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Bank Strategy Briefing

Bank Strategy Briefing: Bank holding companies - the case for not firing the Federal Reserve

May 24, 2018

In recent months, we have received a flurry of questions regarding whether banks need holding companies. Last year, a handful of financial institutions, including Bank of the Ozarks, Bancorp South and Zions Bancorp, elected to merge their holding companies into their subsidiary banks, eliminating the Federal Reserve as a regulator. While the specific reasons vary from institution to institution, some of the common themes include reduced regulatory oversight, simplified financial reporting and reduced administrative burdens and costs. Financial and legal advisors have picked up on the bandwagon and some are now pushing the concept as a way to simplify operations – and collect fees. 

We tend to be much more skeptical regarding whether jettisoning a holding company is in the best long-term strategic interests of many of our clients. The question you need to ask is what is the problem that you are trying to solve? You have heard of the old adage, “if it’s not broke, don’t fix it.” We are concerned that financial institutions unwittingly may give up the flexibility of a holding company structure in an effort to solve a problem that simply does not exist. 

To be clear, for some financial institutions, there may be some important benefits to eliminating a holding company, such as the elimination of Fed-administered stress tests. However, these are largely reserved for large and mid-sized regional banks. On balance, we believe that this is more hype than substance and do not see any significant benefits for bank holding companies that are subject to the Federal Reserve’s Small Bank Holding Company Policy Statement (the threshold annually is less than $1 billion in consolidated assets, which will increase to less than $3 billion in consolidated assets under the pending bipartisan regulatory relief bill).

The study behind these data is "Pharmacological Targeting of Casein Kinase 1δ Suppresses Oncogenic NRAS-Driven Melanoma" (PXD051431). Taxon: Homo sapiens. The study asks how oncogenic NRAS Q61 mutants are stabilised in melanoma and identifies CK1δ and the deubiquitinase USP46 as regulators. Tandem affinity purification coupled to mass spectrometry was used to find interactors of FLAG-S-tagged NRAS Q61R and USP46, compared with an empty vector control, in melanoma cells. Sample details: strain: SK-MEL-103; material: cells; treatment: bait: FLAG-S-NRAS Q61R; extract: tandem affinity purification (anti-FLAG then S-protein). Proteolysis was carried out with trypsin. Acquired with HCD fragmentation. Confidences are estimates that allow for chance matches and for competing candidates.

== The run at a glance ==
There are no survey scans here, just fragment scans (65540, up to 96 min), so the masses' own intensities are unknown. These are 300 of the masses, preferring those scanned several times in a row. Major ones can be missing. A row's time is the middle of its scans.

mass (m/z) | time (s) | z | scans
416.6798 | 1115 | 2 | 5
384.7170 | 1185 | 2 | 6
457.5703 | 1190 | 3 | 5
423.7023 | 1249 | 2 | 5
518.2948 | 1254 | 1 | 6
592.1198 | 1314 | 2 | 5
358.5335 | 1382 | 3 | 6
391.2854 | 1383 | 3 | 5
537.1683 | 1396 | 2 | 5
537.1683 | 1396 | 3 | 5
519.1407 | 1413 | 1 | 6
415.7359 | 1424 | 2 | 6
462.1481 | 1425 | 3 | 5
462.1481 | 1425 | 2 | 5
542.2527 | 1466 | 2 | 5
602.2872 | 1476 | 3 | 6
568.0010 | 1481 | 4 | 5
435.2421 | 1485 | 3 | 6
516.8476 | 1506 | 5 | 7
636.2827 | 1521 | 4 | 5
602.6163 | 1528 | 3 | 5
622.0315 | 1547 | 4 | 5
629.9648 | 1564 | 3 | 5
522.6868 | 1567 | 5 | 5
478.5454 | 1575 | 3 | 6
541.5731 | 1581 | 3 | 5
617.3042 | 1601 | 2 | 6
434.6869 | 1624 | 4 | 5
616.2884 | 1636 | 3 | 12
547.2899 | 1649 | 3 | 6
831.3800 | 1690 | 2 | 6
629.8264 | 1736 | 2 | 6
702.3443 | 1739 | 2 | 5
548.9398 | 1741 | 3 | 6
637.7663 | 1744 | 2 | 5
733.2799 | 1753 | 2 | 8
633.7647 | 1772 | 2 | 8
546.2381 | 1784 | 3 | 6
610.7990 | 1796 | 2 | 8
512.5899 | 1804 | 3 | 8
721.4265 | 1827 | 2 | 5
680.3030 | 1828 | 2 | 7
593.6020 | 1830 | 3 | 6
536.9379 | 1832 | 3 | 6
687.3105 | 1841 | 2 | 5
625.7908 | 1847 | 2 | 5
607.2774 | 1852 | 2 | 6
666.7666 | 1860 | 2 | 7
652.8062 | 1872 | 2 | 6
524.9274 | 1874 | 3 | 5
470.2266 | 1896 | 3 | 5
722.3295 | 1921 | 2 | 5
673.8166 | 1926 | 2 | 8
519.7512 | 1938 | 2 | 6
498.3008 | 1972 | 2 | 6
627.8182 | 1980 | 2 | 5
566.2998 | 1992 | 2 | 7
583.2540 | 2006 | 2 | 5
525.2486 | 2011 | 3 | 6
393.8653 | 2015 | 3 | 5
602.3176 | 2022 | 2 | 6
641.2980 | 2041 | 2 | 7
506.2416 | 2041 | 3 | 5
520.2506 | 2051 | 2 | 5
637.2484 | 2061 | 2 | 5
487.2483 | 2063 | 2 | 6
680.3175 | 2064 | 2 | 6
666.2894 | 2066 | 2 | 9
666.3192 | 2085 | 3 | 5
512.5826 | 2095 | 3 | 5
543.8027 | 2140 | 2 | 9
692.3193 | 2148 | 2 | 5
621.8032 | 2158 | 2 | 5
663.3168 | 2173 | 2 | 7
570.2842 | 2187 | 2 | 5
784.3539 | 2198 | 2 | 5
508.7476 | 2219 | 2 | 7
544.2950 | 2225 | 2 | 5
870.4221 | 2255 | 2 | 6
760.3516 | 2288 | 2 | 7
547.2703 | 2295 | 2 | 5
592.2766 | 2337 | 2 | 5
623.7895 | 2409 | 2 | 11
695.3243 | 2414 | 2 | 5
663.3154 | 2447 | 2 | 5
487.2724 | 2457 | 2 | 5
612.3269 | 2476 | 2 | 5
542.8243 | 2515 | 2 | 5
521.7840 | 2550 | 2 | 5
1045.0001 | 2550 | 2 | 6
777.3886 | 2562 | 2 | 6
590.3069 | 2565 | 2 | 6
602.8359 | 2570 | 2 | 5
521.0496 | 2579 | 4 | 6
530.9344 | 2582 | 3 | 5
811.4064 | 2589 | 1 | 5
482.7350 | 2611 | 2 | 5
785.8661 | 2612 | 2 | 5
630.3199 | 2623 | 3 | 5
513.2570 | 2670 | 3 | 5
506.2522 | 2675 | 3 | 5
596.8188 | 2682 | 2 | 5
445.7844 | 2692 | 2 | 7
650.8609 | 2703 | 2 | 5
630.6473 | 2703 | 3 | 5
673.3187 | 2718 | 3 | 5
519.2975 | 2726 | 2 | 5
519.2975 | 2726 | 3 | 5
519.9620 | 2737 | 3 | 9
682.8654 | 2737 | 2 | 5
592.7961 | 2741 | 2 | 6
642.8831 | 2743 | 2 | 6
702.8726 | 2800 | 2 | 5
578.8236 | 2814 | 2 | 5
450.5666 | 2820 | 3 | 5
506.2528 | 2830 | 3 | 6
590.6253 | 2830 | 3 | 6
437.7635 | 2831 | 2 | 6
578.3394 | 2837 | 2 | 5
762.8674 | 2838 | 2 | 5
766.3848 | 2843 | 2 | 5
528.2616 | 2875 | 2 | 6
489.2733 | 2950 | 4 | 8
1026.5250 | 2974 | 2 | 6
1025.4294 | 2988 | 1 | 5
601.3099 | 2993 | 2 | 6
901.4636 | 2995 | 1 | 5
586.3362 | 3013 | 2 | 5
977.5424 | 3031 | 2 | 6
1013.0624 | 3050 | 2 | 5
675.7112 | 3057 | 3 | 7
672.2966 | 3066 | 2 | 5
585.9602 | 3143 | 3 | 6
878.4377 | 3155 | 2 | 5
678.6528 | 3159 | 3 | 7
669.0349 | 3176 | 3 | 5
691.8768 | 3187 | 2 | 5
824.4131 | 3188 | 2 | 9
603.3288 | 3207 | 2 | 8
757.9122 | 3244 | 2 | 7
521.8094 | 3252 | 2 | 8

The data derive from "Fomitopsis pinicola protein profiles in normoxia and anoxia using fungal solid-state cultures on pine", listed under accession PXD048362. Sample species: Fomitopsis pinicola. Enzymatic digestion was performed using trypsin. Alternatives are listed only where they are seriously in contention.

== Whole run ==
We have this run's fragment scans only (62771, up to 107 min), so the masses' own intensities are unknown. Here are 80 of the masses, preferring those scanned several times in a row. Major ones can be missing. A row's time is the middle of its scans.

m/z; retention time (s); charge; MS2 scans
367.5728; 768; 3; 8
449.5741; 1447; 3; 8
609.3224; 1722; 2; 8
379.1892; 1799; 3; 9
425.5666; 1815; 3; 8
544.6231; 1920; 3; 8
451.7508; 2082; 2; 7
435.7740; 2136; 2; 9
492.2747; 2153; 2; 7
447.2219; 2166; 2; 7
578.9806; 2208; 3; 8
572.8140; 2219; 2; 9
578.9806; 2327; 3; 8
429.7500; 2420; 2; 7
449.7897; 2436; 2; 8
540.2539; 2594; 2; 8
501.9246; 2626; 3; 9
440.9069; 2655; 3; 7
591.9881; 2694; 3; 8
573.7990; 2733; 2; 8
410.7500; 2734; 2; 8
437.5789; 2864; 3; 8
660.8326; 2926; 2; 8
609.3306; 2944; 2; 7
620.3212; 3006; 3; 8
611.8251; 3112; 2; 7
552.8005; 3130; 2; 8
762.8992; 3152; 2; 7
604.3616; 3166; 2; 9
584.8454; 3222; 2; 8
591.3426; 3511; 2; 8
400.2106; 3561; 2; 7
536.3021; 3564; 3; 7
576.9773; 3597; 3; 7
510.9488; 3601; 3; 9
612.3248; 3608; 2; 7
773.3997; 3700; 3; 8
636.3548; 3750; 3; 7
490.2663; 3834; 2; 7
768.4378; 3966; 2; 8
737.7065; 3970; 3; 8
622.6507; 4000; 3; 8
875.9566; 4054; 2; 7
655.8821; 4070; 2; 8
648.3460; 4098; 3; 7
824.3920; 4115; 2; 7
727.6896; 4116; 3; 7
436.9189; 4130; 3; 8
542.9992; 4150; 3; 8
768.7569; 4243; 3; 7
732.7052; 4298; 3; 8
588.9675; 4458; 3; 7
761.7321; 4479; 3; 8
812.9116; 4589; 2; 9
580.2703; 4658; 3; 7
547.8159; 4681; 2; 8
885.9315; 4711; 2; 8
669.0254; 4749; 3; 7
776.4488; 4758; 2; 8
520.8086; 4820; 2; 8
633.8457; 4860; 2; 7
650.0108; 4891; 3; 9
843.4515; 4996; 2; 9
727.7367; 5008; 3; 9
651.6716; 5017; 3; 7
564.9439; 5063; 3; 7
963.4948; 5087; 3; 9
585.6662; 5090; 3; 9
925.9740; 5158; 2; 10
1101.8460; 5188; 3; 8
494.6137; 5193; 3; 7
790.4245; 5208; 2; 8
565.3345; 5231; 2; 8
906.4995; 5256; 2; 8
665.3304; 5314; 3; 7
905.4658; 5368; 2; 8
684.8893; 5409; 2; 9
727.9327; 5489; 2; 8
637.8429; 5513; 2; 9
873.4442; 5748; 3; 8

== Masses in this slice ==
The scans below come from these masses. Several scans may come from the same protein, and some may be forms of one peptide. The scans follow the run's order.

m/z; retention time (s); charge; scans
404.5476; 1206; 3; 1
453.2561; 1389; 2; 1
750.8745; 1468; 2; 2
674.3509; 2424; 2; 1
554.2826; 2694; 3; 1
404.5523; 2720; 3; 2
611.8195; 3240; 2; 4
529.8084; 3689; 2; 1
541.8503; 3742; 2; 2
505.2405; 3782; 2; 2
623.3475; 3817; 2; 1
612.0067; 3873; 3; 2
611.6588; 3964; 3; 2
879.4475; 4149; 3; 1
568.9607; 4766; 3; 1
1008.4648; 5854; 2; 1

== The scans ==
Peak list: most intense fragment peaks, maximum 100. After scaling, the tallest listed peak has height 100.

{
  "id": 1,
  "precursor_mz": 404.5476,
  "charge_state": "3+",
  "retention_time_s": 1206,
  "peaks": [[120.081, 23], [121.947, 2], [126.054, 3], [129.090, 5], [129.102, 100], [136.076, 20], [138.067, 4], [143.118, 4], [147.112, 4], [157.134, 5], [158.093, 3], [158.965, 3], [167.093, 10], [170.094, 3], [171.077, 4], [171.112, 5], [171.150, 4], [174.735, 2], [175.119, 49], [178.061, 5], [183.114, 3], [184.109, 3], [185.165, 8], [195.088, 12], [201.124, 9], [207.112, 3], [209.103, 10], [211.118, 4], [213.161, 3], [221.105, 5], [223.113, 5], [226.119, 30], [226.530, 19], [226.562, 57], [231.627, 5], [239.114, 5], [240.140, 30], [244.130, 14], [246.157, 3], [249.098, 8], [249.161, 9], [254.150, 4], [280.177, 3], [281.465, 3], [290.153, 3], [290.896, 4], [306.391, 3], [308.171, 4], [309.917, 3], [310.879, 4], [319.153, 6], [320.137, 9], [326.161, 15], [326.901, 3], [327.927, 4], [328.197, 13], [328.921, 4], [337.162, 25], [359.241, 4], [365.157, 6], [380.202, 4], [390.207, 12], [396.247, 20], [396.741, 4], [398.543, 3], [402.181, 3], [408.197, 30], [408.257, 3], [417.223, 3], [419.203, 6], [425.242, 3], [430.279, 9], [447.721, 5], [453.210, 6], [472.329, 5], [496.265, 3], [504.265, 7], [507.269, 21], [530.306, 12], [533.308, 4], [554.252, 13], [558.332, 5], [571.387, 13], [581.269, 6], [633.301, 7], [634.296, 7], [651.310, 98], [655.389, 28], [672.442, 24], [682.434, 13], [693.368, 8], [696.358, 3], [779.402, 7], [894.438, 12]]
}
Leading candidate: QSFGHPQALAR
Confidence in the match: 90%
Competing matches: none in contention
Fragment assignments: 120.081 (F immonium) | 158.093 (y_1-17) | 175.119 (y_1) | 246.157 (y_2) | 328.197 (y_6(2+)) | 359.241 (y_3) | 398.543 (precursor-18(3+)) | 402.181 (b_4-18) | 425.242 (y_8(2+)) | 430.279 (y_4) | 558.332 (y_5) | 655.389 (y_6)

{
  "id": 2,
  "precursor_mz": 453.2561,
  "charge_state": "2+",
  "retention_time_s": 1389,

Advantages of eliminating a holding company

Historically, holding companies were used to engage in non-banking activities, to facilitate interstate banking and branching, and to issue capital instruments that were not eligible for capital treatment by banks. Many of these traditional advantages have been watered down or eliminated over the years, including, notably, the elimination of trust preferred securities from regulatory capital (subject to certain grandfather provisions) under the Dodd-Frank Act. Against this backdrop, proponents point to the following benefits of eliminating the holding company structure:

  • Regulatory consolidation. With no holding company, the Federal Reserve’s supervisory role is terminated (unless you are a Fed member bank). Clearly one less regulator is not a bad thing and there will be incremental cost savings in this regard. 
  • Securities laws. For SEC-registered holding companies, oversight and reporting will transition from the SEC to the primary federal bank regulator. As a general matter, securities offerings still will be subject to securities offering rules; however, since bank stock is exempt from registration under the securities laws, there are no SEC registration fees.
  • Administrative. With no holding company, there is simplified financial reporting and a streamlined corporation governance structure. Duplicative processes and procedures, such as separate holding company policies and procedures, dual board of directors, and joint board and committee meetings can be eliminated.